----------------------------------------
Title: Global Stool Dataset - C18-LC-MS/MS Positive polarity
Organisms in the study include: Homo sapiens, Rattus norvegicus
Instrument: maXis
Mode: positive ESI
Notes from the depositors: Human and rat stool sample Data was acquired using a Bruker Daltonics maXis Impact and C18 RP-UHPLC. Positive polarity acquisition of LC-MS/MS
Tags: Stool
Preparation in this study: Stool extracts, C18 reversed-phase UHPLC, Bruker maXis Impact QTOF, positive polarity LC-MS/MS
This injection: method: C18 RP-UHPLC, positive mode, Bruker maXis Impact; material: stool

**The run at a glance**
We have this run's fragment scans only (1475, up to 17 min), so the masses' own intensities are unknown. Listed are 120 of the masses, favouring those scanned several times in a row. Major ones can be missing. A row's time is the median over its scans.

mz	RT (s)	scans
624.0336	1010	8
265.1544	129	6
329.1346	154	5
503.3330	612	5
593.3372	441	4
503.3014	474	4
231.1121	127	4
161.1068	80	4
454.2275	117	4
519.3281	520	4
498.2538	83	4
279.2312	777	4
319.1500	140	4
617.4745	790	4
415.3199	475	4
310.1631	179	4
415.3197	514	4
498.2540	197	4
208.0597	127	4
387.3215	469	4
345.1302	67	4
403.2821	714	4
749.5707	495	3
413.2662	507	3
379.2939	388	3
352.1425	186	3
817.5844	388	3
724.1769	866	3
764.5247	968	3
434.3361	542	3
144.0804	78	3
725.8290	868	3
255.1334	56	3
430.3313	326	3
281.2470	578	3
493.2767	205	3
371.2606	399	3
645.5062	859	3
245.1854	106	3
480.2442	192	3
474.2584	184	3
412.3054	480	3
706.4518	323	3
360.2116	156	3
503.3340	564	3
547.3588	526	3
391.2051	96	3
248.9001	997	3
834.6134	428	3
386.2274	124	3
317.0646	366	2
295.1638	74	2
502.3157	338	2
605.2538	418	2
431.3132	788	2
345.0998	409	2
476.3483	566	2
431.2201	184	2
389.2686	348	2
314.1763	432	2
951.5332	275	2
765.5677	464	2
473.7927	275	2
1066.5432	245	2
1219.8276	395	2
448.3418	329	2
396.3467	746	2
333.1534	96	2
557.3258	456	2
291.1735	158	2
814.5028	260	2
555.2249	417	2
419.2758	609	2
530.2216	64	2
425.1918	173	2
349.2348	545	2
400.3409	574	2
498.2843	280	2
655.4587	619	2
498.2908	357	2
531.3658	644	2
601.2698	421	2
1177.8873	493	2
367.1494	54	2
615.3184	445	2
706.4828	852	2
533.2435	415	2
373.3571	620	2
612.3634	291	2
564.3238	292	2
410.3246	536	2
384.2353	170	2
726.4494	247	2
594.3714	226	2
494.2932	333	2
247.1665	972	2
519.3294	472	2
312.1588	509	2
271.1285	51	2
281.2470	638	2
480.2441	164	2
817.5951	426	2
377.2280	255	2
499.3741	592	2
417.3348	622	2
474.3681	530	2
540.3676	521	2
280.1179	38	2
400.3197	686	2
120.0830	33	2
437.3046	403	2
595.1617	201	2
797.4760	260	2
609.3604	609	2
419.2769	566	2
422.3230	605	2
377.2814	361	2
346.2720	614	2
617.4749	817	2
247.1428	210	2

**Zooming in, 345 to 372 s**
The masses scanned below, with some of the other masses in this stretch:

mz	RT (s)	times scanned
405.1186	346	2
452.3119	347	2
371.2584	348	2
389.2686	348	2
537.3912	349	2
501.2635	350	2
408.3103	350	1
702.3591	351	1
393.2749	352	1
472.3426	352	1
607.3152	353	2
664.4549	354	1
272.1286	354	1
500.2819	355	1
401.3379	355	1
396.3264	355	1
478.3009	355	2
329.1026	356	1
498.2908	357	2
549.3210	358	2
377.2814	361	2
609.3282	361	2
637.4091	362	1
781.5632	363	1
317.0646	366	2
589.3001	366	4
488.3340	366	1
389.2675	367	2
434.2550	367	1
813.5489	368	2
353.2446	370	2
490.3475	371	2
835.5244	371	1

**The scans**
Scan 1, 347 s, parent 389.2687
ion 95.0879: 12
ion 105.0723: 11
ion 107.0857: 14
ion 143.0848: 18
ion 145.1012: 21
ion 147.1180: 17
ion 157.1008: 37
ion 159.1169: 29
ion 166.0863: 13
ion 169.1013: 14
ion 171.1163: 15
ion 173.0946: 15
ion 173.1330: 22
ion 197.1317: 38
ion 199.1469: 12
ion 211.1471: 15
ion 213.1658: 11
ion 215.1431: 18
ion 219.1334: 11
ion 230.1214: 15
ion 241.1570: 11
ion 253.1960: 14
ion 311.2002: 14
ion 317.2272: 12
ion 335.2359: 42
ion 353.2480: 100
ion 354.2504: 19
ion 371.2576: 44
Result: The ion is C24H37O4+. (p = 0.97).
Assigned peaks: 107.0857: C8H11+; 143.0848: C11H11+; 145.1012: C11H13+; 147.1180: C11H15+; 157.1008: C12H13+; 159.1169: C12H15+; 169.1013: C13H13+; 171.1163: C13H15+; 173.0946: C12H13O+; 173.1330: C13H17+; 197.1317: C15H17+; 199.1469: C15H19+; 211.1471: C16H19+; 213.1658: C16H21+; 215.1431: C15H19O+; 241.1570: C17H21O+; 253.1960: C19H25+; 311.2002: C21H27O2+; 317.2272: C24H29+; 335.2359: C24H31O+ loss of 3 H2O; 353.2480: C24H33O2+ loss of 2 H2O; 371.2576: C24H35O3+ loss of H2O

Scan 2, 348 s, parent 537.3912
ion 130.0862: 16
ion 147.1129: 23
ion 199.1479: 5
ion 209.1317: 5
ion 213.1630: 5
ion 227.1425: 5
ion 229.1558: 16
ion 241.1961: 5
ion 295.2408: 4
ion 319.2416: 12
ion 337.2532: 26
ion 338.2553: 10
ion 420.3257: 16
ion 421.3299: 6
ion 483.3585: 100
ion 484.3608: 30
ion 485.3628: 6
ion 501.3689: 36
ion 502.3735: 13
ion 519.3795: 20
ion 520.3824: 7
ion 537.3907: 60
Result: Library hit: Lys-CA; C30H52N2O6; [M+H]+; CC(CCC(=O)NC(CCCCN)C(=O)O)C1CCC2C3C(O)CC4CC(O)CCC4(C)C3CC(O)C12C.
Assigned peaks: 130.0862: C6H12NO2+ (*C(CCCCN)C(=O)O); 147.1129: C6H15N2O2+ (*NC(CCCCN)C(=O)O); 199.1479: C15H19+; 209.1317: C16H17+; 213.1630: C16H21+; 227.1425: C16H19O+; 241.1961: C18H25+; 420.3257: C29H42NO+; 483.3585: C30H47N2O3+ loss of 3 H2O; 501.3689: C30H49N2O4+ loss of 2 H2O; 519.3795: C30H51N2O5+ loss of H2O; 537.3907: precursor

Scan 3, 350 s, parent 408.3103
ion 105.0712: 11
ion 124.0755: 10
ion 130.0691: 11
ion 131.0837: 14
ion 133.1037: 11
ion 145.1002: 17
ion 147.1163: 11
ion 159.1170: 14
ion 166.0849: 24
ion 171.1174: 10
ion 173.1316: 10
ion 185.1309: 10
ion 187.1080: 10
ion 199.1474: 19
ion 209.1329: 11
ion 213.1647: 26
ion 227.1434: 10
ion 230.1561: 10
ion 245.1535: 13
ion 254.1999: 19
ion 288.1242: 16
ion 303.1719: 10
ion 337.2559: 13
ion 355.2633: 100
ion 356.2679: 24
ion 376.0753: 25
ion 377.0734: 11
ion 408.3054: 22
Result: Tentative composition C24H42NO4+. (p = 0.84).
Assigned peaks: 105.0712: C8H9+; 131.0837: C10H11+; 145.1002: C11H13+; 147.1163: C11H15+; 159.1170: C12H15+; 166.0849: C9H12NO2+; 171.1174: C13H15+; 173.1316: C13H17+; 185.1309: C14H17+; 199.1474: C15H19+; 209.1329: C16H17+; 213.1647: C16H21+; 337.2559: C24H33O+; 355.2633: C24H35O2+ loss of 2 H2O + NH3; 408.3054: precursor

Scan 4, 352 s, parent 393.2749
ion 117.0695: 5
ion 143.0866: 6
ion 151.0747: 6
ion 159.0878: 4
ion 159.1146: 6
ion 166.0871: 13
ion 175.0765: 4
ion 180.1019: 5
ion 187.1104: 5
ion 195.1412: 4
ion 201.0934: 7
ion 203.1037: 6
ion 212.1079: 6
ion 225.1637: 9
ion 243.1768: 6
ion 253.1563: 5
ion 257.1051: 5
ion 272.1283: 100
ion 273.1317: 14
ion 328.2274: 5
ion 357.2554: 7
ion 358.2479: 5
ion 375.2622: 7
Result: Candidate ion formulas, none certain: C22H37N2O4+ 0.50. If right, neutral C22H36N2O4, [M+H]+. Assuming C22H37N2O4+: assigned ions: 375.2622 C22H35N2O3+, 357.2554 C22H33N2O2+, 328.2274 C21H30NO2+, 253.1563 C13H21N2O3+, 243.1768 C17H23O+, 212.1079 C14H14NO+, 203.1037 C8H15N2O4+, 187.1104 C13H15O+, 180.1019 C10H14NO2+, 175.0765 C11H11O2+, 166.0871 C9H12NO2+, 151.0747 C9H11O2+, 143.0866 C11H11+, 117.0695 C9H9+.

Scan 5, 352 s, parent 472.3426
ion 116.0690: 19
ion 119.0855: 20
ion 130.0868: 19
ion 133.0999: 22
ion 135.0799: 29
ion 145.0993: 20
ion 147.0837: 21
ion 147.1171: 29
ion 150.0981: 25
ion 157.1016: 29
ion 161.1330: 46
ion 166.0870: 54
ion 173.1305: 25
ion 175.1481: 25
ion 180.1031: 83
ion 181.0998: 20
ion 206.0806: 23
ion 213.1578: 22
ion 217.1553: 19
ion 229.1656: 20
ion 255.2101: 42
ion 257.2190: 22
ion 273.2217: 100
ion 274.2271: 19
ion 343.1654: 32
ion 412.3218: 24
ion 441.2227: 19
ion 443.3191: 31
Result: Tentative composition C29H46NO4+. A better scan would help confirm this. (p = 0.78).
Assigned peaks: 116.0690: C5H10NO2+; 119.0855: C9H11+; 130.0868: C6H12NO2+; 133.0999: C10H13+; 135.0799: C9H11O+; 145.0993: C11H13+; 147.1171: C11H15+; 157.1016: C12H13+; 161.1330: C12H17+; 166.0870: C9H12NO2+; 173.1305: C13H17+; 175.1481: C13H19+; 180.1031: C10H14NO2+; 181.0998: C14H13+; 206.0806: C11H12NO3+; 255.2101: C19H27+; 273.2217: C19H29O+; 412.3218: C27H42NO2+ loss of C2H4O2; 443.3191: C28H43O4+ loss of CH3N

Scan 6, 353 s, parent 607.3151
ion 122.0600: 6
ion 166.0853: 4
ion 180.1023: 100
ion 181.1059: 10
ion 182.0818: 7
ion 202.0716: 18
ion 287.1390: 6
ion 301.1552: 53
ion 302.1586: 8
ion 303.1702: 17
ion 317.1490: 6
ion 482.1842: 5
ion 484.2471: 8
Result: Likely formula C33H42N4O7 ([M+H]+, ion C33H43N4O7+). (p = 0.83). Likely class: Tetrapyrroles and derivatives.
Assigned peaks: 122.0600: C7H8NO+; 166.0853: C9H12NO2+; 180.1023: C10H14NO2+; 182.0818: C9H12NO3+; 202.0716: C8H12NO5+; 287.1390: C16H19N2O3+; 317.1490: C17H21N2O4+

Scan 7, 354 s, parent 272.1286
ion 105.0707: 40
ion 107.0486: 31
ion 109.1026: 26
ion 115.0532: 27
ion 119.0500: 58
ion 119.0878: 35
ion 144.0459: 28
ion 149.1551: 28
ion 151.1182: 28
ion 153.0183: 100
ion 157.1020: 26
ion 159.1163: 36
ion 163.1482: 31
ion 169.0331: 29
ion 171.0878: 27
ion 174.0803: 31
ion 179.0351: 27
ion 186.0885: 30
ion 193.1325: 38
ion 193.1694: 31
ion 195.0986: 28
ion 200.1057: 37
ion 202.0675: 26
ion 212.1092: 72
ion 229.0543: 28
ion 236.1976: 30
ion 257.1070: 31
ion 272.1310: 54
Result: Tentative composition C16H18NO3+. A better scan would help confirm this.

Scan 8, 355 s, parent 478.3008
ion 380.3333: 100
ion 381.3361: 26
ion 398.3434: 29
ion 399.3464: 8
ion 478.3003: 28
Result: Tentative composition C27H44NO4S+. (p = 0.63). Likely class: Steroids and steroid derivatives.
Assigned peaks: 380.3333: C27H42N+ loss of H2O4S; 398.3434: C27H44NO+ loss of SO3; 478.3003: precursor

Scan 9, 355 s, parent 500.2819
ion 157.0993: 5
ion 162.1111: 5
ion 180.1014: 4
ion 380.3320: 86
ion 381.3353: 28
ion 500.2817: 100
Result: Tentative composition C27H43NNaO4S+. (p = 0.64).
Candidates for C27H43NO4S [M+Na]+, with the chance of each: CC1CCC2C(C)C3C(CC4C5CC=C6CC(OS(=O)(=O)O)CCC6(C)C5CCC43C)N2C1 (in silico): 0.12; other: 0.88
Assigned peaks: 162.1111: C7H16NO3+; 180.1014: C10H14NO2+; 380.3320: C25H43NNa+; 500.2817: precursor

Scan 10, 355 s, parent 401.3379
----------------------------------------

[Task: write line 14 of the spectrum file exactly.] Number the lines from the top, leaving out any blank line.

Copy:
329.1346	154	5